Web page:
Sam [00:28:23] So this has been sort of interesting to see the poll numbers continue to sort of diverge with Biden. So it’s seemingly growing a bigger and bigger lead over time. And Trump sort of getting a little bit worse than his overall average, but his overall average was never at anywhere near 50 percent anyway, juxtaposing what’s happening in the polls with what’s sort of happening in so the public discourse where Biden has been like he’s doing speeches and, you know, he’s doing events and he just did something with Obama. But it really hasn’t been sort of at the level of salience or sort of hasn’t broken through in the way that I think Trump has continued to sort of break through and the news continues to be about him and how he’s mismanaging a whole range of different crises happening simultaneously, how Covid continues to be a problem and get worse in many places across the country, and how the U.S. continues to be an outlier. And like that’s the story that I think is driving. So much of this is just people are looking around and seeing that things are definitely not getting better. Even Republicans now, when you look at the polls, there’s been a huge shift recently where Republicans used to say that things are headed in the right direction, which is common under Republican administration. Usually people of your own party will say things are getting better or things are good, but now it’s sort of flipped dramatically whereby Republicans now agree with everyone else that things are going in the wrong direction. So that’s like the good news. I think that Trump will continue to be himself. And I think, sadly, that’s not good for us in the short term. I don’t think that voters will suddenly be convinced that he’s a competent leader. Now, after everything that we’ve seen over the past almost four years. But what does worry me is that when you disaggregate that polling data by race, the majority of or very close to the majority of white people in poll after poll continue to say that they support Trump. Despite everything that’s happened, despite all of these crises, it appears that, you know, this administration and they’re very explicit sort of racist appeals, white supremacist messaging and policies resonate with a large proportion of white people. And that is troubling and sad to see. On the other hand, there are particular demographics that are starting to break away. So white suburban White women in the polls are starting to break away more from Trump than they have in past elections for Republicans. So I think if trends continue going in this direction, it will be good for Biden. But I am not willing to say that this is done and done, especially after what we’ve seen in 2016 and especially given all of the voter suppression that that is not being accounted for in this model.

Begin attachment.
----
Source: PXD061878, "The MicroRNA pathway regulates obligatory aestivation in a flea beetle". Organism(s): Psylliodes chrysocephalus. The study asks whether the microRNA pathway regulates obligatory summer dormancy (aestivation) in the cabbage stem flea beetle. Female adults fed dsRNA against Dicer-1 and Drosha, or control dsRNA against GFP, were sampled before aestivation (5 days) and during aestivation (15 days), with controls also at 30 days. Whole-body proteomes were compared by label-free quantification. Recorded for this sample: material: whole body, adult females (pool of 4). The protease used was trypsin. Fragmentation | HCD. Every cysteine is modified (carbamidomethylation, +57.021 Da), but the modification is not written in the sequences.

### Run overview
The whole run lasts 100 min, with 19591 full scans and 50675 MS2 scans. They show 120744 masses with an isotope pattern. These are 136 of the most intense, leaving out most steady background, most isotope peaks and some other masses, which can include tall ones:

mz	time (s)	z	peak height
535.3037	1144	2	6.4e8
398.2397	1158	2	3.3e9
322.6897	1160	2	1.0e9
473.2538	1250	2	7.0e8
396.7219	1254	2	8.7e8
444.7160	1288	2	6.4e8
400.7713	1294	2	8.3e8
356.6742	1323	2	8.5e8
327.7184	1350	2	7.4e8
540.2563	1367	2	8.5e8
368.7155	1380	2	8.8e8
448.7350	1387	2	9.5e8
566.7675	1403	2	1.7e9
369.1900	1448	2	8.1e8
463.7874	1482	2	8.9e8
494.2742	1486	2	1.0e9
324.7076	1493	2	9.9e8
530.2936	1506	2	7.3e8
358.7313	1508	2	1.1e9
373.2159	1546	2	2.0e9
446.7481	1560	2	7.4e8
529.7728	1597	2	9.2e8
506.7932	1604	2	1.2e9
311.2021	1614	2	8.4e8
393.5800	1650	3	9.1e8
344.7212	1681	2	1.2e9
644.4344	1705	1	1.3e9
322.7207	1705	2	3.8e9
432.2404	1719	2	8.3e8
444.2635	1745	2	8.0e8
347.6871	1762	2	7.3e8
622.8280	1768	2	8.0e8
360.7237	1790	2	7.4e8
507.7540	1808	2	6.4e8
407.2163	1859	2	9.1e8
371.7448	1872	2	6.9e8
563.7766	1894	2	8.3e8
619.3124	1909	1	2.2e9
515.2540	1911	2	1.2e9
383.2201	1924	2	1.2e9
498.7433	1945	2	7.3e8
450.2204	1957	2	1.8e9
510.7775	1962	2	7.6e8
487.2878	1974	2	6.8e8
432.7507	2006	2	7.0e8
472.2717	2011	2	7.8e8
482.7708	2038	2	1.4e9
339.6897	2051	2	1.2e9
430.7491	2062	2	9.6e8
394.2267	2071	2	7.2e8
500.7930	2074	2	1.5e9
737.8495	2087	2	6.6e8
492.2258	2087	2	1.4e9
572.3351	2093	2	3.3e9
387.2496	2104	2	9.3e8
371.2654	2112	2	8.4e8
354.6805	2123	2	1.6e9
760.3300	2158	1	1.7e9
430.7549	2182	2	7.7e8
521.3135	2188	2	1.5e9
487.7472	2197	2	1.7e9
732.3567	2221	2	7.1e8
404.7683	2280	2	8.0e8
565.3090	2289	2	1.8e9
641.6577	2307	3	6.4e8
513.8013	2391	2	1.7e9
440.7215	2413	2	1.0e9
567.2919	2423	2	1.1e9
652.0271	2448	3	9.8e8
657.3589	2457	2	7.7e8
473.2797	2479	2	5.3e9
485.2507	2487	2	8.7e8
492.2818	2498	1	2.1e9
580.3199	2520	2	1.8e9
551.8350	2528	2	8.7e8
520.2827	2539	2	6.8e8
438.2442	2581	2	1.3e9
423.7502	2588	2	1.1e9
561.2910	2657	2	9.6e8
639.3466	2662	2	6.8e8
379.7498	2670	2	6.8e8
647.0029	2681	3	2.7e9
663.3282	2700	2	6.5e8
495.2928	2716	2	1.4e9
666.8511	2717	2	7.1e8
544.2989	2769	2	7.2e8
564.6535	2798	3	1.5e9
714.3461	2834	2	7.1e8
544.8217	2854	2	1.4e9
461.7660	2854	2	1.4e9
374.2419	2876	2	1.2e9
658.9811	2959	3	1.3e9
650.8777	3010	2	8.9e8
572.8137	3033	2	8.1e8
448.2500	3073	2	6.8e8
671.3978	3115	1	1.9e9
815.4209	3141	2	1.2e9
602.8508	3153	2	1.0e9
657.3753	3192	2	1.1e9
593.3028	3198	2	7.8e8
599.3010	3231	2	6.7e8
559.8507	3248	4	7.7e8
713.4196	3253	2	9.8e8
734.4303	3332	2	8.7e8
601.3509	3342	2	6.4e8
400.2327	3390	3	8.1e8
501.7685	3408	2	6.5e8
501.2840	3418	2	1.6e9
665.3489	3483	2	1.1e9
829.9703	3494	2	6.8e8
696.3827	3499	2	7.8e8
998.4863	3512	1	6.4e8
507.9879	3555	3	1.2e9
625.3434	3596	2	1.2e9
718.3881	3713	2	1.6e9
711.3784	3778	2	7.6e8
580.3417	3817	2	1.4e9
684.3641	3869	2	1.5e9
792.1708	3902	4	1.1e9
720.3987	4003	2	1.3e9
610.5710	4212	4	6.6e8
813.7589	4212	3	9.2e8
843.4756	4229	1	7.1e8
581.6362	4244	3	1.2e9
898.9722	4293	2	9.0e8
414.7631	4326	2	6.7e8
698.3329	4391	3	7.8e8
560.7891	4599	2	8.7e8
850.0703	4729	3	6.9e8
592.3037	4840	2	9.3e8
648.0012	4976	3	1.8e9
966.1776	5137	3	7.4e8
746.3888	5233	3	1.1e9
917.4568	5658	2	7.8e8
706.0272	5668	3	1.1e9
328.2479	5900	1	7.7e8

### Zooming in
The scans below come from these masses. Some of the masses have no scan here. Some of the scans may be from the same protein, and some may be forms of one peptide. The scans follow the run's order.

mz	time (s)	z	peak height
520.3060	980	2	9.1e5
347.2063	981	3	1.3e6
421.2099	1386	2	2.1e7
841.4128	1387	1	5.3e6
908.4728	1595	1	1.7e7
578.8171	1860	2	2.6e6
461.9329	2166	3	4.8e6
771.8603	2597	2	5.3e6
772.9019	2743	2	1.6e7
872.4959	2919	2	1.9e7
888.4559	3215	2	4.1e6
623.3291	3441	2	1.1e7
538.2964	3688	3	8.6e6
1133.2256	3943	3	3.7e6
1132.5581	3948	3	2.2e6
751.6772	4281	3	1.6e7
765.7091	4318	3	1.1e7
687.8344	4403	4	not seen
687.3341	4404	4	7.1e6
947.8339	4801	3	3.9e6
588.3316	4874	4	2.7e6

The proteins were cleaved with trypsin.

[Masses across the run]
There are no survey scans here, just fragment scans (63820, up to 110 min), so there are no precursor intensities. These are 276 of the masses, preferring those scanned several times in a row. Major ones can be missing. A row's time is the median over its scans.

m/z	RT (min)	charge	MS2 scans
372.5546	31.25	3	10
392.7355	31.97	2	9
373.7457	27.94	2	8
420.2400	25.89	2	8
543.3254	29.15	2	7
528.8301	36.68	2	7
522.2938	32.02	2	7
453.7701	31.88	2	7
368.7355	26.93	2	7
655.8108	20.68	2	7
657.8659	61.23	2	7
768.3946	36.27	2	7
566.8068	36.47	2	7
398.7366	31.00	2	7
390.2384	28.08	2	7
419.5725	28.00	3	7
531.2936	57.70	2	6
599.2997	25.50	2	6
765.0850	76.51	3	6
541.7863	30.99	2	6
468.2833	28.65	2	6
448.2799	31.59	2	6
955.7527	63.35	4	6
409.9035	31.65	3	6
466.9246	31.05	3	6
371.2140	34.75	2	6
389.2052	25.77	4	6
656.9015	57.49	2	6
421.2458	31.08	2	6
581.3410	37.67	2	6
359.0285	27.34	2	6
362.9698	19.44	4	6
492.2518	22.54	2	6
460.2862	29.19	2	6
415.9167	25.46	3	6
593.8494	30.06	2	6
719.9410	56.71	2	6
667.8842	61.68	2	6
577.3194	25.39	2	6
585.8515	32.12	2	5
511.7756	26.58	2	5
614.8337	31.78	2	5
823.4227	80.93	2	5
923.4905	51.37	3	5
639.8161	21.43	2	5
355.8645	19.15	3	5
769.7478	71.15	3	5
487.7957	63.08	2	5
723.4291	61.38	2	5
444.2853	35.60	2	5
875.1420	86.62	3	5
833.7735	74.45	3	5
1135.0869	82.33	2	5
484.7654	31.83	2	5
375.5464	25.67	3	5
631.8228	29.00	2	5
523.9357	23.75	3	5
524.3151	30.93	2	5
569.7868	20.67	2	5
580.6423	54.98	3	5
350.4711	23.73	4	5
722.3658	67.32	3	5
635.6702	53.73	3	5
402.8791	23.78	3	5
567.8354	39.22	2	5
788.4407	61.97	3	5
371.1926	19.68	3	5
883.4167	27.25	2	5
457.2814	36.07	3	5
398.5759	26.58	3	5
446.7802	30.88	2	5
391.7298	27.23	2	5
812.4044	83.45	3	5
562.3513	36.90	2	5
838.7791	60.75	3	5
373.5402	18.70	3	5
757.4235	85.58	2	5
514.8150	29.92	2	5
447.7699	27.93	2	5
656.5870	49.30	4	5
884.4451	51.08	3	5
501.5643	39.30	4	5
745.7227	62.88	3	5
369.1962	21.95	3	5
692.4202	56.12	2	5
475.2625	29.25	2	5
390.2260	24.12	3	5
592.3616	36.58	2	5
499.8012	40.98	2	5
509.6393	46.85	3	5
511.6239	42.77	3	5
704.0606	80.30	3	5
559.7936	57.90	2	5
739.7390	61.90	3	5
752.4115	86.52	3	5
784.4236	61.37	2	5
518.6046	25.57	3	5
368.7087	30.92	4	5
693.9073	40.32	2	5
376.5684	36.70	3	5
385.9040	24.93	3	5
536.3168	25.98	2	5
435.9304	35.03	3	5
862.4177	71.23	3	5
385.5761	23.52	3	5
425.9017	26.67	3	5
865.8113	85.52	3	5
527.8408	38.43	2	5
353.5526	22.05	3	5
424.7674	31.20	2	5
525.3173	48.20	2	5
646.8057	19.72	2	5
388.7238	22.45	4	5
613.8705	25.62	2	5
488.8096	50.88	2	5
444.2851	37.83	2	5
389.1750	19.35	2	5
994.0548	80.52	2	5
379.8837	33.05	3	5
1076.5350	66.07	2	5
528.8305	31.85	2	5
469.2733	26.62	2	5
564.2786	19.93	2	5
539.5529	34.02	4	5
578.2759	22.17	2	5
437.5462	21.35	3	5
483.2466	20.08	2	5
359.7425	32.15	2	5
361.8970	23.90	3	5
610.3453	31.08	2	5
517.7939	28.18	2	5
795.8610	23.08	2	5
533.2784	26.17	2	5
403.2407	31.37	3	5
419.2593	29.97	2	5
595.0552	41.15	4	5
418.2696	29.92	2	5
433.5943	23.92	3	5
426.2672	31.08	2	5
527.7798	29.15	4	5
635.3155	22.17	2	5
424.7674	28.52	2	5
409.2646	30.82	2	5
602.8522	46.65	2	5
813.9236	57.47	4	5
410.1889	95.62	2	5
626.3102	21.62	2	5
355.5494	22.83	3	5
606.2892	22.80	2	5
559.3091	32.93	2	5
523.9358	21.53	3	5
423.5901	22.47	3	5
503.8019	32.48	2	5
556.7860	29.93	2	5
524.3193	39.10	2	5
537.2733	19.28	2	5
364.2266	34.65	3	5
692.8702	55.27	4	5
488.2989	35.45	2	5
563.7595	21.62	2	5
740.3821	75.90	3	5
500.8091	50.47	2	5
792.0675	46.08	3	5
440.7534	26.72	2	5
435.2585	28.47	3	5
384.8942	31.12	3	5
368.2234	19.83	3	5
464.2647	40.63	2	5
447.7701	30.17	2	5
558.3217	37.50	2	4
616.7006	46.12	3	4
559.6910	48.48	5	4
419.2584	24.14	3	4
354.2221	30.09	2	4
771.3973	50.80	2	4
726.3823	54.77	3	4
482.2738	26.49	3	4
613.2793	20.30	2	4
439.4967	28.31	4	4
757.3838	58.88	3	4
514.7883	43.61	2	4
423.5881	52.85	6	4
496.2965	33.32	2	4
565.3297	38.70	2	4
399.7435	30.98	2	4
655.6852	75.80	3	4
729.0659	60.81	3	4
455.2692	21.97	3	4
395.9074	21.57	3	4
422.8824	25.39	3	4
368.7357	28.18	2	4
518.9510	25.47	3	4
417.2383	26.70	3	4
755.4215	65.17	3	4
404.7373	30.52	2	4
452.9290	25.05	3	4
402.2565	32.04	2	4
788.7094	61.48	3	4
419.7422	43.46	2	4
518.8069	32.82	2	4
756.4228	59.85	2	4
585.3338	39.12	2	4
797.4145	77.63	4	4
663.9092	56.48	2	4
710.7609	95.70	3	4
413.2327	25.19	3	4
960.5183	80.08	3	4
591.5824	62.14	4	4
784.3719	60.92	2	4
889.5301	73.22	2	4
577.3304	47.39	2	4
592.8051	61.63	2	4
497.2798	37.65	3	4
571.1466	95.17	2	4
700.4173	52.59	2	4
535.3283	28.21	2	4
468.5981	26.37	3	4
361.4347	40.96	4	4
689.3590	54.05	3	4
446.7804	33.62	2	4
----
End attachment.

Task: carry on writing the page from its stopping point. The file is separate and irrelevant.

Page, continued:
Sam [00:31:06] So if you’re polling folks who are registered voters and say that they’re likely to vote or are confident that they’re going to be voting, then they’re counted in that poll as support for Biden. But if they don’t end up showing up at the polls or if they show up and the line, is six hours long in Democratic counties and in Black communities. And if mail in ballots are systematically suppressed or not, people are not able to participate by mail.